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22nd October
2010
written by Randy

Every day, millions of Americans — probably hundreds of millions — start their day wrong. The first thing they hear is an irritating noise buzzing and beeping and rousing them from their rest before it’s done.

Imagine that. The first thing that happens to you every morning is one you don’t like. It’s a negative experience that we have to work hard to overcome in our morning… and many never succeed at that.

That alarm sets the pattern for how your day is going to go. You wake up frustrated. You wake up without enough sleep. You wake up with an irritating noise in your ears. You wake up on someone else’s schedule, reminded that your life is not your own. You wake up a slave.

This week, like the Greek army burning their ships, I threw out my alarm clock with the trash. And Monday, I start working at a new company. So without a safety net, I’m counting on waking up on time, naturally, without an alarm, for the first day at a new job!

I’ve wrestled with the idea of an alarm clock for several years. For the majority of the last decade, I’ve worked as a contractor, so I have full time work that ends after a set period of time. And between contracts I have “vacation”, such as right now.

Between contracts, one thing I’ve noticed right away was that I stopped using my alarm clock and started waking up when I was “done sleeping”. This doesn’t mean I layed in bed all day like a lazy fool; it just means that when I woke up naturally, that’s when I got up.

In recent years, I’ve managed to not use the alarm for long periods of time, even when I was working. I’ve found that if I get to sleep at a reasonable time, I will wake up at a reasonable time. I’ve also learned that my activity level and diet affect that greatly — working out will help me get to sleep, drinking a lot of coffee will keep me up all night, etc.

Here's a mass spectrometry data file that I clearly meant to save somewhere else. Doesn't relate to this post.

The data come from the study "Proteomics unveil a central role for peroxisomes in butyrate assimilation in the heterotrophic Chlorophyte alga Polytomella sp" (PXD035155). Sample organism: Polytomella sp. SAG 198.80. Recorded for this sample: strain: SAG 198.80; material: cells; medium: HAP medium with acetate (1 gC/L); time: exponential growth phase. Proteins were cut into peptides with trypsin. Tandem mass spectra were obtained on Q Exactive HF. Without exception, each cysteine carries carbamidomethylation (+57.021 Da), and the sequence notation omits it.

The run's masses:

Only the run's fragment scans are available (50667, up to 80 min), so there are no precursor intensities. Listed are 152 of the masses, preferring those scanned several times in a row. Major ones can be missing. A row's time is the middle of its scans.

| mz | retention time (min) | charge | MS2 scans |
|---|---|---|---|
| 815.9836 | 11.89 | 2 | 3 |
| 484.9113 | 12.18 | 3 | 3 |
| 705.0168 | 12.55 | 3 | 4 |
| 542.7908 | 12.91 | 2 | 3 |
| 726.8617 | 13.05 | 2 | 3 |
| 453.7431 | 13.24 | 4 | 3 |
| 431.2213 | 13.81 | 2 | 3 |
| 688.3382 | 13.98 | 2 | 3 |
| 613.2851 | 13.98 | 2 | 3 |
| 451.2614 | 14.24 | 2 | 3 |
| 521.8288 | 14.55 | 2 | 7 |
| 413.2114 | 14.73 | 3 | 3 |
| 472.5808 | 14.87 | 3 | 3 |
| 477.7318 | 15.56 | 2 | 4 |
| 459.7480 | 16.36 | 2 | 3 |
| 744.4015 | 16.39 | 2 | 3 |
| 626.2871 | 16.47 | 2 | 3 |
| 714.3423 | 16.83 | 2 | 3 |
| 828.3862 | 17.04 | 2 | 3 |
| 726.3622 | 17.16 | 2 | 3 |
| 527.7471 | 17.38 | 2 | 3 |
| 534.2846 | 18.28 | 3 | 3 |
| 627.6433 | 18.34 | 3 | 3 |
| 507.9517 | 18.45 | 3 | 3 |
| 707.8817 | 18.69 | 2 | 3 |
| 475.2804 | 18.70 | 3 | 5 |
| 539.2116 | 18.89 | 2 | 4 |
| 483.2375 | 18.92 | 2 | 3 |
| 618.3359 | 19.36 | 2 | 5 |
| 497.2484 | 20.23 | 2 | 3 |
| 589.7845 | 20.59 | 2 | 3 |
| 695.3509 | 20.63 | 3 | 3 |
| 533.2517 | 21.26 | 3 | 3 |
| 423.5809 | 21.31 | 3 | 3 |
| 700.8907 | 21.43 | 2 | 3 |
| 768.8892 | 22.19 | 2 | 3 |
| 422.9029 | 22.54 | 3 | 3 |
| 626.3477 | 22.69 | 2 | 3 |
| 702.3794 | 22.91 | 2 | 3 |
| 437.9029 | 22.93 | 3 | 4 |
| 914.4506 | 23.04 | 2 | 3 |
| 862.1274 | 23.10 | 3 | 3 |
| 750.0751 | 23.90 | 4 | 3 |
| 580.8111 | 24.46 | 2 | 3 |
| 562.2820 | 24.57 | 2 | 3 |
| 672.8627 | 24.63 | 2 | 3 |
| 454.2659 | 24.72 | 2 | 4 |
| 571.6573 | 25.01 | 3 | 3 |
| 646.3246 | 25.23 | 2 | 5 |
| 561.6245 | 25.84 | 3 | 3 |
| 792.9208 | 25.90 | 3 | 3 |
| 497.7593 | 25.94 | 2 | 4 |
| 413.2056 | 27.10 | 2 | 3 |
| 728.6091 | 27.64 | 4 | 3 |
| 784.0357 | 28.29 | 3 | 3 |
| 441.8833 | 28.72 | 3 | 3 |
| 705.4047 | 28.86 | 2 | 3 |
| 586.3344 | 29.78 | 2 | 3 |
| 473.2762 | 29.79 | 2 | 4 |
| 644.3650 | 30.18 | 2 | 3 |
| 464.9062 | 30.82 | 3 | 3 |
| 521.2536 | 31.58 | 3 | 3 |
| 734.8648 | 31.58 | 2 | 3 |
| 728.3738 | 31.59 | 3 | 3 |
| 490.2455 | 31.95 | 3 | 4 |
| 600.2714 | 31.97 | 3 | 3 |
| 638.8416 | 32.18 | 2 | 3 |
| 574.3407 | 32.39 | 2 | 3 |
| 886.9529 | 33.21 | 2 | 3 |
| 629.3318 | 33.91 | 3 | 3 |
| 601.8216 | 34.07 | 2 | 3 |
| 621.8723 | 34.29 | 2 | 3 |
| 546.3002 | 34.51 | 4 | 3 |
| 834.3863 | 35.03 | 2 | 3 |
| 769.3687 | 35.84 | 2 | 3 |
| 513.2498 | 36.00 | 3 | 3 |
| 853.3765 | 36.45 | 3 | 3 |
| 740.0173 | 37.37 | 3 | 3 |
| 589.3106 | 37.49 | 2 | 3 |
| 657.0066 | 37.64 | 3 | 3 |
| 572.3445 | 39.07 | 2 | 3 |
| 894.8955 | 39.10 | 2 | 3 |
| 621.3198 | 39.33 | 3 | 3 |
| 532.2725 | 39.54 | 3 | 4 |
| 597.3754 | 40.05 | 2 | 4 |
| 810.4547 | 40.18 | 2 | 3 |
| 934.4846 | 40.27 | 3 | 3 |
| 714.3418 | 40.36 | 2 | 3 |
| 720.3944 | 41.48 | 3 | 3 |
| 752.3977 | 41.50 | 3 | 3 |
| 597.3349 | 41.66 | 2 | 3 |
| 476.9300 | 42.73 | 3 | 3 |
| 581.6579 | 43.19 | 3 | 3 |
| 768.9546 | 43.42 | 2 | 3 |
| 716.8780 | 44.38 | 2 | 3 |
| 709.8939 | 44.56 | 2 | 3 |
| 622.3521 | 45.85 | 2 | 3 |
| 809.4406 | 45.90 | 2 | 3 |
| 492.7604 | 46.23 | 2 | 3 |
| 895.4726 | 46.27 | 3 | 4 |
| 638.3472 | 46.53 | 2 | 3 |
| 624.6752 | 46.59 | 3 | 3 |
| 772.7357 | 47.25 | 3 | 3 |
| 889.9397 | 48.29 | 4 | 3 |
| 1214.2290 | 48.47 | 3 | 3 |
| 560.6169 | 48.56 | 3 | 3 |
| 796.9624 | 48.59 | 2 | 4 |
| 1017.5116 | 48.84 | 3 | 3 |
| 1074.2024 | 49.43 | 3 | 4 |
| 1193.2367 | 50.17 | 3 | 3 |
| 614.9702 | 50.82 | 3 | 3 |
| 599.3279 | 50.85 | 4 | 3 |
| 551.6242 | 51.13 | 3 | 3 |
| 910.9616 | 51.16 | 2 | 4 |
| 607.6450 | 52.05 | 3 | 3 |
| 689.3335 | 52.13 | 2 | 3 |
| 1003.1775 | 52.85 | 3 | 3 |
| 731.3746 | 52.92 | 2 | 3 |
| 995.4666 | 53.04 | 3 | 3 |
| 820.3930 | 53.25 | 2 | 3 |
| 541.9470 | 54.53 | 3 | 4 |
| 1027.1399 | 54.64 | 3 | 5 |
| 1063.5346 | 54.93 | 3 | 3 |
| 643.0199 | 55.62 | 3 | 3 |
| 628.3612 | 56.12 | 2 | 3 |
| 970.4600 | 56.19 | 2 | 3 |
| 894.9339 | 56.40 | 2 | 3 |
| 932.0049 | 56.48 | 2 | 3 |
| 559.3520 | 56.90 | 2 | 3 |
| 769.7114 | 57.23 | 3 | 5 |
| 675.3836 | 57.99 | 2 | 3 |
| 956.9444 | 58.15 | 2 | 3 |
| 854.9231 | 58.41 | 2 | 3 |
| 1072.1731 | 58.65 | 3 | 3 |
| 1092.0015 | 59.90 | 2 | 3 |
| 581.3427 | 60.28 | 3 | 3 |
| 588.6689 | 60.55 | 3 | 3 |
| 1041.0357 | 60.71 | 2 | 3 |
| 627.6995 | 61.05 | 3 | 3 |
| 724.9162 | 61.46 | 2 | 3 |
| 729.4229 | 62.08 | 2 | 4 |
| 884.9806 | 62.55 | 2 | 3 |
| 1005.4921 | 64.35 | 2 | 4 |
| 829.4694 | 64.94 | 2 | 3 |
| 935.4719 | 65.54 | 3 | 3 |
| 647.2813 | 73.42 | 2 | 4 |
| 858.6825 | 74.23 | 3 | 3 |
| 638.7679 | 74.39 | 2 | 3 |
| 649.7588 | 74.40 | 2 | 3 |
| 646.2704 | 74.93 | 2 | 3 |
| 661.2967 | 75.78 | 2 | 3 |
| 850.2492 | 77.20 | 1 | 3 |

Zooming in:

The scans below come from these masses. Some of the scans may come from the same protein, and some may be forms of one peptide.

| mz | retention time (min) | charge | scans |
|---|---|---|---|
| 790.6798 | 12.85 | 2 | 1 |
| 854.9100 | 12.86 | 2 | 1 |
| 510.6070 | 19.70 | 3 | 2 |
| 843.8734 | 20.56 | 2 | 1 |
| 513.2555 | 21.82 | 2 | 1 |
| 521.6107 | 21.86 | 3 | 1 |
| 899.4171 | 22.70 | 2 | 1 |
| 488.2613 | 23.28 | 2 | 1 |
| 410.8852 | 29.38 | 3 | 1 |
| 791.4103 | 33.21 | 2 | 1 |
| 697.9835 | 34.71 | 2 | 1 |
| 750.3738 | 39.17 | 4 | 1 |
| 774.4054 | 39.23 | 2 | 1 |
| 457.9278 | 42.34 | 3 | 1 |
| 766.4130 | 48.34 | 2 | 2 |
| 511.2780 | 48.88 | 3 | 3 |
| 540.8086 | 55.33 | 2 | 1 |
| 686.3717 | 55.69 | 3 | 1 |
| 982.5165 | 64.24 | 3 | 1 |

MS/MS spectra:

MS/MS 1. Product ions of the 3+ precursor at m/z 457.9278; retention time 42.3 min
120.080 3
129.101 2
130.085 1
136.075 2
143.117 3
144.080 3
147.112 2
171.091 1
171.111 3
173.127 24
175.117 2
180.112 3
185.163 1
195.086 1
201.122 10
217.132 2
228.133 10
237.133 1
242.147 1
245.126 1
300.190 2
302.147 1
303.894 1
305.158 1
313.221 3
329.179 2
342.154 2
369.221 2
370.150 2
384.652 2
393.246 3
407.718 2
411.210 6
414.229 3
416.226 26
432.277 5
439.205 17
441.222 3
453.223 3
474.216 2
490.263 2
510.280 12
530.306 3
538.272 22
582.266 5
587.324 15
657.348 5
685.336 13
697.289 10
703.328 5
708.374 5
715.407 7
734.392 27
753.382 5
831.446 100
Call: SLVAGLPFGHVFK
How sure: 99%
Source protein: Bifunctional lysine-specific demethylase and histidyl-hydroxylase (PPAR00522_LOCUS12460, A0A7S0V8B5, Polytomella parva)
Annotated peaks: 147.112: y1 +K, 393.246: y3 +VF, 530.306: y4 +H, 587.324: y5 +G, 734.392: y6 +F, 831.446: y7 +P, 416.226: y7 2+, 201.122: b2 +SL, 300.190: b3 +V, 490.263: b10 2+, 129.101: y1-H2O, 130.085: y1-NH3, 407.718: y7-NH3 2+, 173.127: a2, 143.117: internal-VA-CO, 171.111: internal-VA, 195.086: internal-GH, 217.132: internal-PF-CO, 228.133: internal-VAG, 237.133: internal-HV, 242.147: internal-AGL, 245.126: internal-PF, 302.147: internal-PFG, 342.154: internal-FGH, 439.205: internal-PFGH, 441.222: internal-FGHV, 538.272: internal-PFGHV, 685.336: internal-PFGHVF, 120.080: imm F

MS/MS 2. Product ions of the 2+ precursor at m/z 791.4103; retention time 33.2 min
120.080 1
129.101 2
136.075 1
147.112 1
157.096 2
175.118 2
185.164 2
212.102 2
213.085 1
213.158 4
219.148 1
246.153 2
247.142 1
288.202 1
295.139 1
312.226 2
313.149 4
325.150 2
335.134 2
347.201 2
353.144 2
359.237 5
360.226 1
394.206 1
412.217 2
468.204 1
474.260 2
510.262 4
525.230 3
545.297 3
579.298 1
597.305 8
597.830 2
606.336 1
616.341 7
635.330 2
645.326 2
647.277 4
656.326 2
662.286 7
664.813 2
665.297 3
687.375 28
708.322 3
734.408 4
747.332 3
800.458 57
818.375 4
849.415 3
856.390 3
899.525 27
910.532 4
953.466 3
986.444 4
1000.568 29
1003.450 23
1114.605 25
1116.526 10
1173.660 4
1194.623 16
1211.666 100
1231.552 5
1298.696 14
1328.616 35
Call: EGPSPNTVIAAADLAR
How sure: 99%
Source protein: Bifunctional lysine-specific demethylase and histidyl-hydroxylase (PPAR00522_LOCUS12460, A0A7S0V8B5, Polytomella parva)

Still, even though I’ve found success waking up for work without the clock, I’ve still had periods where I started staying up later and later, and had to start using the alarm. It’s been like a safety net.

But this week I threw it out, and I’m not going back.

The difference is commitment. Without that clock there, I have no backup plan. It becomes necessary for me to be responsible about when I sleep, when I wake up, what I eat, what I do during the day.

Life is better without the alarm

Once you declare your independence from the alarm clock, the world looks different. You wake up when you’re done sleeping… not tired, not irritated, like a human instead of a slave.

Without the alarm, your morning belongs to you. You aren’t faced with an immediate reminder of someone else’s schedule or their plans for you.

Each new day is yours to conquer, instead of being a challenge to survive.

Moreover, without that clock there, you don’t know what time it is when you woke up, until you actually get up and go look. Whether you woke up early or woke up late, there is no longer that panicked sense of realizing the fact. You simply wake up and start your day.

Sure, you have to be more responsible. Without the clock to wake you, the responsibility to get to sleep on time is yours and yours alone. But that is a good thing!

When you know you have to wake up and be at work, you are less likely to give in to the temptation to stay out all night at the bar, or to stay up all night playing video games, or watching tv.

When you know you have to be asleep by a certain time in order to wake up, you stop drinking so many caffeinated drinks, because you know that they’ll keep you up all night.

When you know you need to have a regular sleep schedule for things to work, there is more incentive to get out and be active… to exercise, to work out, to go to the gym or go for a walk or go for a swim. You need your body to get tired so you can fall asleep when you go to bed.

Being without an alarm clock is freedom from the things you hate, and it’s responsibility to yourself. And that’s why I’ve decided to toss mine in the trash. From this point on, I am going to take responsibility for waking up happy, and never again be a slave to a clock.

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